The children we have are the future of a functioning society. As such, our society has recognized the need for and accorded several rights to children. The aim of all of these is to ensure an adequate standard of living for the upbringing and development of all children. The responsibility to provide this adequate standard of living for a child’s development primarily rests on the parents. Among the rights children have is to receive adequate child support.
Child support is generally paid by the non-custodial parent to the parent with parental authority for the purpose of raising the child until they reach adulthood or emancipation by some other means. Under Indiana law, a child becomes an adult and is emancipated when he or she reaches the age of 19. Other ways for child support to end include no longer being under the care of either parent or a court-appointed guardian, going into active military service, getting married, and dying. The need for child support arrangements usually arise after divorce, annulment, legal separation, and determination of parentage.
Indiana’s child support laws use the Income Shares Model, which dictates that the child should get the same amount of financial support as he or she would have had if the parents were living together.
The exact amount of child support is determined based on the state’s child support guidelines using gross weekly income. Under Indiana child support laws, gross income could come from several sources, including salaries, bonuses, dividends, severance pay, pensions, social security benefits, gifts, inheritance, income from business operations, and many others. Even potential income can be a basis for the determination of child support if a parent is found to be voluntarily unemployed or underemployed by the court.
The main purpose of child support is to cover for the child’s day-to-day living needs for food, clothing, shelter, hygiene, etc. The court could also order one of both parents to provide health insurance for the child, which may be public, like Medicaid, or private. If it is not possible to get health insurance, parents may be ordered to pay cash medical support, which would cover the medical expenses of the child not covered by any insurance.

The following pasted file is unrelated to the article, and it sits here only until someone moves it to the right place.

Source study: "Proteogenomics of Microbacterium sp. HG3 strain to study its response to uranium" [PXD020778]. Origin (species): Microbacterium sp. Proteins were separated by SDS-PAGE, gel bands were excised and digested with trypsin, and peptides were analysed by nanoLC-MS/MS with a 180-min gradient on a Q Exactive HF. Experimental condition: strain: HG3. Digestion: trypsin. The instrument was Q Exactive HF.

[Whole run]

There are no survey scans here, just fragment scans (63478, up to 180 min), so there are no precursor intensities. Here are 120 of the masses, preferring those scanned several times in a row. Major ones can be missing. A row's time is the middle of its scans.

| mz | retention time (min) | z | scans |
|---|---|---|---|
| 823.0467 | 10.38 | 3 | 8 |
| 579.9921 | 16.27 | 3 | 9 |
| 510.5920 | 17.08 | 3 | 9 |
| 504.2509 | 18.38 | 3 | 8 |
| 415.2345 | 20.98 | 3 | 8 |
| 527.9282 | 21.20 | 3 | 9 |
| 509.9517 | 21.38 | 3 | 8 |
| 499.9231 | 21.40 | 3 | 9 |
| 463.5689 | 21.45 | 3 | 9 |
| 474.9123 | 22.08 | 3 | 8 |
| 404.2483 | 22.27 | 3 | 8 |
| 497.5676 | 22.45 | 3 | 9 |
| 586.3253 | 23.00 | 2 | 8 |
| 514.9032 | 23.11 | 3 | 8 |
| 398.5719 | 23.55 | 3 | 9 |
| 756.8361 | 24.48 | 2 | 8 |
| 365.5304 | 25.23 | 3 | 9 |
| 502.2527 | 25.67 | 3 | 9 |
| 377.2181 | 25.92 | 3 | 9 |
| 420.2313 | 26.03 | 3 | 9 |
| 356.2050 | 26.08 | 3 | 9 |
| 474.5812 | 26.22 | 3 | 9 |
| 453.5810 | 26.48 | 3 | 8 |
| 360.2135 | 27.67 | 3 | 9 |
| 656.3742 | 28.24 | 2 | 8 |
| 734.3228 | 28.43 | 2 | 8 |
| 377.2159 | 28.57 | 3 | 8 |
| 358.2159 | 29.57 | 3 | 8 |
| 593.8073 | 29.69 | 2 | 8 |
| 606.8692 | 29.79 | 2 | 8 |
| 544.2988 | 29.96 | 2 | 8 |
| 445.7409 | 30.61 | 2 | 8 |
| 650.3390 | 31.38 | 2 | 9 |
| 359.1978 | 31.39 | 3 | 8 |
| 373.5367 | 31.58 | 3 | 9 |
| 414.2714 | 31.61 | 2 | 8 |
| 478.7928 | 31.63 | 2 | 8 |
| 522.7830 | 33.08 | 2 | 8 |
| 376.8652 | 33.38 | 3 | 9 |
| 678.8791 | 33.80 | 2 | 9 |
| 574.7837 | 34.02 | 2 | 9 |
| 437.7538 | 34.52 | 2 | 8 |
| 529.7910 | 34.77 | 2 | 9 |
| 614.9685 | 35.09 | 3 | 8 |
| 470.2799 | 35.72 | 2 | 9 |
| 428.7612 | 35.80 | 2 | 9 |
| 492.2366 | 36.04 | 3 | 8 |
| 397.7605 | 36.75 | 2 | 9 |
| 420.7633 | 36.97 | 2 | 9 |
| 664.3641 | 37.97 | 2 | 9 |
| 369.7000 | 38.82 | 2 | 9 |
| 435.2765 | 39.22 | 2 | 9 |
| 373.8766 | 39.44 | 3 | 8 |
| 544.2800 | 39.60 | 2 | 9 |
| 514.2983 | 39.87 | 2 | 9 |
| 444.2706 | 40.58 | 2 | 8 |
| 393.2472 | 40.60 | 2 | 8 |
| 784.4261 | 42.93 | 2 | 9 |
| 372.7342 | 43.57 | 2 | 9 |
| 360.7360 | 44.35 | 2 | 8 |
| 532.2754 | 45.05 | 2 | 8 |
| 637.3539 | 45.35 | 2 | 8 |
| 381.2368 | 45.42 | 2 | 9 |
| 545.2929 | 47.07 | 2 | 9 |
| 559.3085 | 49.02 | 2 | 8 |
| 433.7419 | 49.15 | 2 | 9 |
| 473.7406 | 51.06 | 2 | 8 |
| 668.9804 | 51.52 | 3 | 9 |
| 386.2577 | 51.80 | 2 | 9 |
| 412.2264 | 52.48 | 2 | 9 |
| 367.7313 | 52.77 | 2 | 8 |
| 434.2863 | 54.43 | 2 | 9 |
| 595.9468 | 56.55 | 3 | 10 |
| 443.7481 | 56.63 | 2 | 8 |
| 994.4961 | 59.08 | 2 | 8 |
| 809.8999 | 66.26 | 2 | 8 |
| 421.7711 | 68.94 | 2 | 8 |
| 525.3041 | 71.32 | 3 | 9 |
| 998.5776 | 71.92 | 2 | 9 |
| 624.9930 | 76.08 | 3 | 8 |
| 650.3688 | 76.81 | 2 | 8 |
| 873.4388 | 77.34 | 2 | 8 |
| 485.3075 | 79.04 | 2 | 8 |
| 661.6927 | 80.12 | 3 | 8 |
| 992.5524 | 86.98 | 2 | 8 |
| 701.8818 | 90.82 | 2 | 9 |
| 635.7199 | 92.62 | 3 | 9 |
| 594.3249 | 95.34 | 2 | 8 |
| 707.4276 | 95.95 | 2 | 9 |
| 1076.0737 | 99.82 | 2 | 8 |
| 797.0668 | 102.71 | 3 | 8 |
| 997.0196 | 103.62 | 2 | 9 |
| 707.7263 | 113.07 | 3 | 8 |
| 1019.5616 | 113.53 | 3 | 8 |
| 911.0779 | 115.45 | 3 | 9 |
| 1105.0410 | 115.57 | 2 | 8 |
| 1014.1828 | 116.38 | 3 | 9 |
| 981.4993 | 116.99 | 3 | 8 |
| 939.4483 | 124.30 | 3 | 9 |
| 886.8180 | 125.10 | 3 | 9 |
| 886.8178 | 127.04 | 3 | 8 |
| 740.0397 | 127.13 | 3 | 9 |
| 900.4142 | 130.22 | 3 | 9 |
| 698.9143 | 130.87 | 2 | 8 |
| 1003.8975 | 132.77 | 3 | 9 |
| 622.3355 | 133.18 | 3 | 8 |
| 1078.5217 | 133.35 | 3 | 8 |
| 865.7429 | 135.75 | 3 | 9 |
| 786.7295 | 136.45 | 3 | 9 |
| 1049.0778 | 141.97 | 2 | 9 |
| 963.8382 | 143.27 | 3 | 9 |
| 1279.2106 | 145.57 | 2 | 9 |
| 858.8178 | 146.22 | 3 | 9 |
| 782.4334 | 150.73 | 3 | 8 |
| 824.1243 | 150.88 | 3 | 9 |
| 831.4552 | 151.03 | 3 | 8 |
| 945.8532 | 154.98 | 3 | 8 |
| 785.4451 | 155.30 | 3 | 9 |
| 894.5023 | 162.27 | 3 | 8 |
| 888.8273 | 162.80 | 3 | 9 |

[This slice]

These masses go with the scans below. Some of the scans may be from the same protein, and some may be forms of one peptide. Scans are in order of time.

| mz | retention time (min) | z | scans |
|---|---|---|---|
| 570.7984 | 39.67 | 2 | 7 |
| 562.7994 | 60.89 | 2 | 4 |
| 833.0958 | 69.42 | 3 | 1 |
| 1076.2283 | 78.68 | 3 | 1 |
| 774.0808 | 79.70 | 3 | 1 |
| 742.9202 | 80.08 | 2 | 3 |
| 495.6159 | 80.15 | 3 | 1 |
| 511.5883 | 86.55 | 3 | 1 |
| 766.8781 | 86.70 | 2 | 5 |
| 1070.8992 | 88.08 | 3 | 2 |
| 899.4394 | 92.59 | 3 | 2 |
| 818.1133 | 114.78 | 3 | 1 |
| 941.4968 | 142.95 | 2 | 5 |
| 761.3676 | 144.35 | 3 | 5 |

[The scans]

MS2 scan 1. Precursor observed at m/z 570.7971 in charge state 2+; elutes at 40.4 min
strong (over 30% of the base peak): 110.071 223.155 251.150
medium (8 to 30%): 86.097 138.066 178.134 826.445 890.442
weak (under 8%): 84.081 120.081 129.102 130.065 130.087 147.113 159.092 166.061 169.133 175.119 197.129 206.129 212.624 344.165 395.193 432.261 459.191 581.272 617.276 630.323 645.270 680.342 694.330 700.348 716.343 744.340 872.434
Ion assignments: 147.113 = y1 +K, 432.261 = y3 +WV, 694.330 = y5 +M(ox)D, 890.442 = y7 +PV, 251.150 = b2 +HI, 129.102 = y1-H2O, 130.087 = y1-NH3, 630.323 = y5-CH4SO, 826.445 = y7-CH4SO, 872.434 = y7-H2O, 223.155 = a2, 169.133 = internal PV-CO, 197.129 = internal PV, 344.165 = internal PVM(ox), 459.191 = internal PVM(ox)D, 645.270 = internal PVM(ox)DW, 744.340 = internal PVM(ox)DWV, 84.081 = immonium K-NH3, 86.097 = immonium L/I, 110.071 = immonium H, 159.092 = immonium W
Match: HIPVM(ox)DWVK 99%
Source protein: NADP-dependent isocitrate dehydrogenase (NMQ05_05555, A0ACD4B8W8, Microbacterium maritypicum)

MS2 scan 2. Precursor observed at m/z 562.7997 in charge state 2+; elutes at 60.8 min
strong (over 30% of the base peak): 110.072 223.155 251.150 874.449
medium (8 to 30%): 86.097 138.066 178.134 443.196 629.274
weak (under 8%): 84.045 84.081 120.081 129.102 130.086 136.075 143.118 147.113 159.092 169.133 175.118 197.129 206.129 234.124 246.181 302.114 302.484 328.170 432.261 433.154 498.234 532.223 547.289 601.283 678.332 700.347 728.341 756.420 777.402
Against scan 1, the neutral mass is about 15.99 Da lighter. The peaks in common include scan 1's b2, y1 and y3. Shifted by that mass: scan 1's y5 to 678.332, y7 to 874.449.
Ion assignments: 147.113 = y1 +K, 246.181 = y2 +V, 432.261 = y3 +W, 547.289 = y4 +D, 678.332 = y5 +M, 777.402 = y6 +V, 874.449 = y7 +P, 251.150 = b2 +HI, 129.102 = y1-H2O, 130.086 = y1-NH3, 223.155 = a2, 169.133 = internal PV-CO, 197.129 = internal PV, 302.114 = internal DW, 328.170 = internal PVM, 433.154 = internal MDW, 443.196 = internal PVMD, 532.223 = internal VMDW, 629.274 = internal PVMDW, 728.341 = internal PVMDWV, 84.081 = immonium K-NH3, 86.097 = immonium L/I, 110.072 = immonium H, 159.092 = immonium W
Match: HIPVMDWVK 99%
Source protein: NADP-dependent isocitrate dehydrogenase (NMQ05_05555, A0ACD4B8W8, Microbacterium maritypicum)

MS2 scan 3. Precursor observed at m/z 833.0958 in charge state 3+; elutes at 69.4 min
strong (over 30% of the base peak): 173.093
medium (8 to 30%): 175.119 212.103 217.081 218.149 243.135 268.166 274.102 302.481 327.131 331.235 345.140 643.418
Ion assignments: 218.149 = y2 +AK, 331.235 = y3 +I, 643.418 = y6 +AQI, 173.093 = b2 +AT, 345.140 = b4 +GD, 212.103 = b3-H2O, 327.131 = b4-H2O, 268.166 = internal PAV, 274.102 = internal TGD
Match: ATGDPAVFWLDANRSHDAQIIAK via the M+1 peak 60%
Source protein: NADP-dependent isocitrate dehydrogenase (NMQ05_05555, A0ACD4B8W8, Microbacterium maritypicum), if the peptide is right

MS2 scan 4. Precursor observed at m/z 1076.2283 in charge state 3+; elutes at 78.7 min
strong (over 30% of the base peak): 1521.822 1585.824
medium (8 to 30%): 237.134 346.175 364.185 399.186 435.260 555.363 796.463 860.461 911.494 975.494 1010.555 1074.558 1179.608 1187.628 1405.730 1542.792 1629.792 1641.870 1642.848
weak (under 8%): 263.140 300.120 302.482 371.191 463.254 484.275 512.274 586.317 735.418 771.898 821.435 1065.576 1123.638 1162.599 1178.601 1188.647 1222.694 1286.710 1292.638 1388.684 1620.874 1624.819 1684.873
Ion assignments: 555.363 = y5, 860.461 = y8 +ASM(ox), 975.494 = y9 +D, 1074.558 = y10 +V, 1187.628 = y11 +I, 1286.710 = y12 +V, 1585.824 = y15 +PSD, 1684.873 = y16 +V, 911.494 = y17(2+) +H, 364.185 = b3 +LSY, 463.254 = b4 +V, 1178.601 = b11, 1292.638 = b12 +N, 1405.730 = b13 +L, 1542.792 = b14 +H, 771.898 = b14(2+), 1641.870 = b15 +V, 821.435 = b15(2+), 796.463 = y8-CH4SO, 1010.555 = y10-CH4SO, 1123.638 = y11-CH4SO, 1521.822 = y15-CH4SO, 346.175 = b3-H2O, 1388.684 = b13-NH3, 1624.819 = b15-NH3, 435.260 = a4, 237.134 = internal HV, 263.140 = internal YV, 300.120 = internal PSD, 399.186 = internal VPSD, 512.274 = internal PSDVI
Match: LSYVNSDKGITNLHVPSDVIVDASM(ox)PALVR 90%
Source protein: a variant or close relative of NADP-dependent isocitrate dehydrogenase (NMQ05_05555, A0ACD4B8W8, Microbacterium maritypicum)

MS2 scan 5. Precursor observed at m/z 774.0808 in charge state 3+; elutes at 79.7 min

The amount for child support also includes ordinary education expenses. However, there may be additional extraordinary education expenses allowed, provided that they are limited to reasonable or necessary expenses connected to the child’s education needs like attending a private, business, or technical school.
As soon as a child support amount has been established by the court of law, the non-custodial parent should responsibly make payments on the set schedules. If there is no payment made, the non-custodial parent becomes delinquent. In such a case, the local child support prosecutor can go after him or her through several means, which include:
Additionally, should the court find that the delinquency was on purpose or intentional, the delinquent parents can be cited in contempt.
In situations where a parent is no longer able to make payments due to unexpected life events, the court may decide to modify an existing child support order. Based on Indiana Child Support Guidelines, to qualify for a modification, the current order must be at least 12 months old and any change must differ by 20%.
Working around child support laws, much like other state laws, requires sufficient knowledge and expertise in the legal field. Further, should you need to institute proceedings to claim child support, choose a child support attorney who can efficiently and effectively represent you in all judicial and non-judicial proceedings.
Maxine E. King has the skill and expertise to handle your case. While her main objective is to resolve the case amicably, primarily for the benefit of the child, she will not falter in defending the right of the minor to receive the support needed for his or her proper development. Contact the law office of Maxine E. King today to know more about how she can help you with your child support needs!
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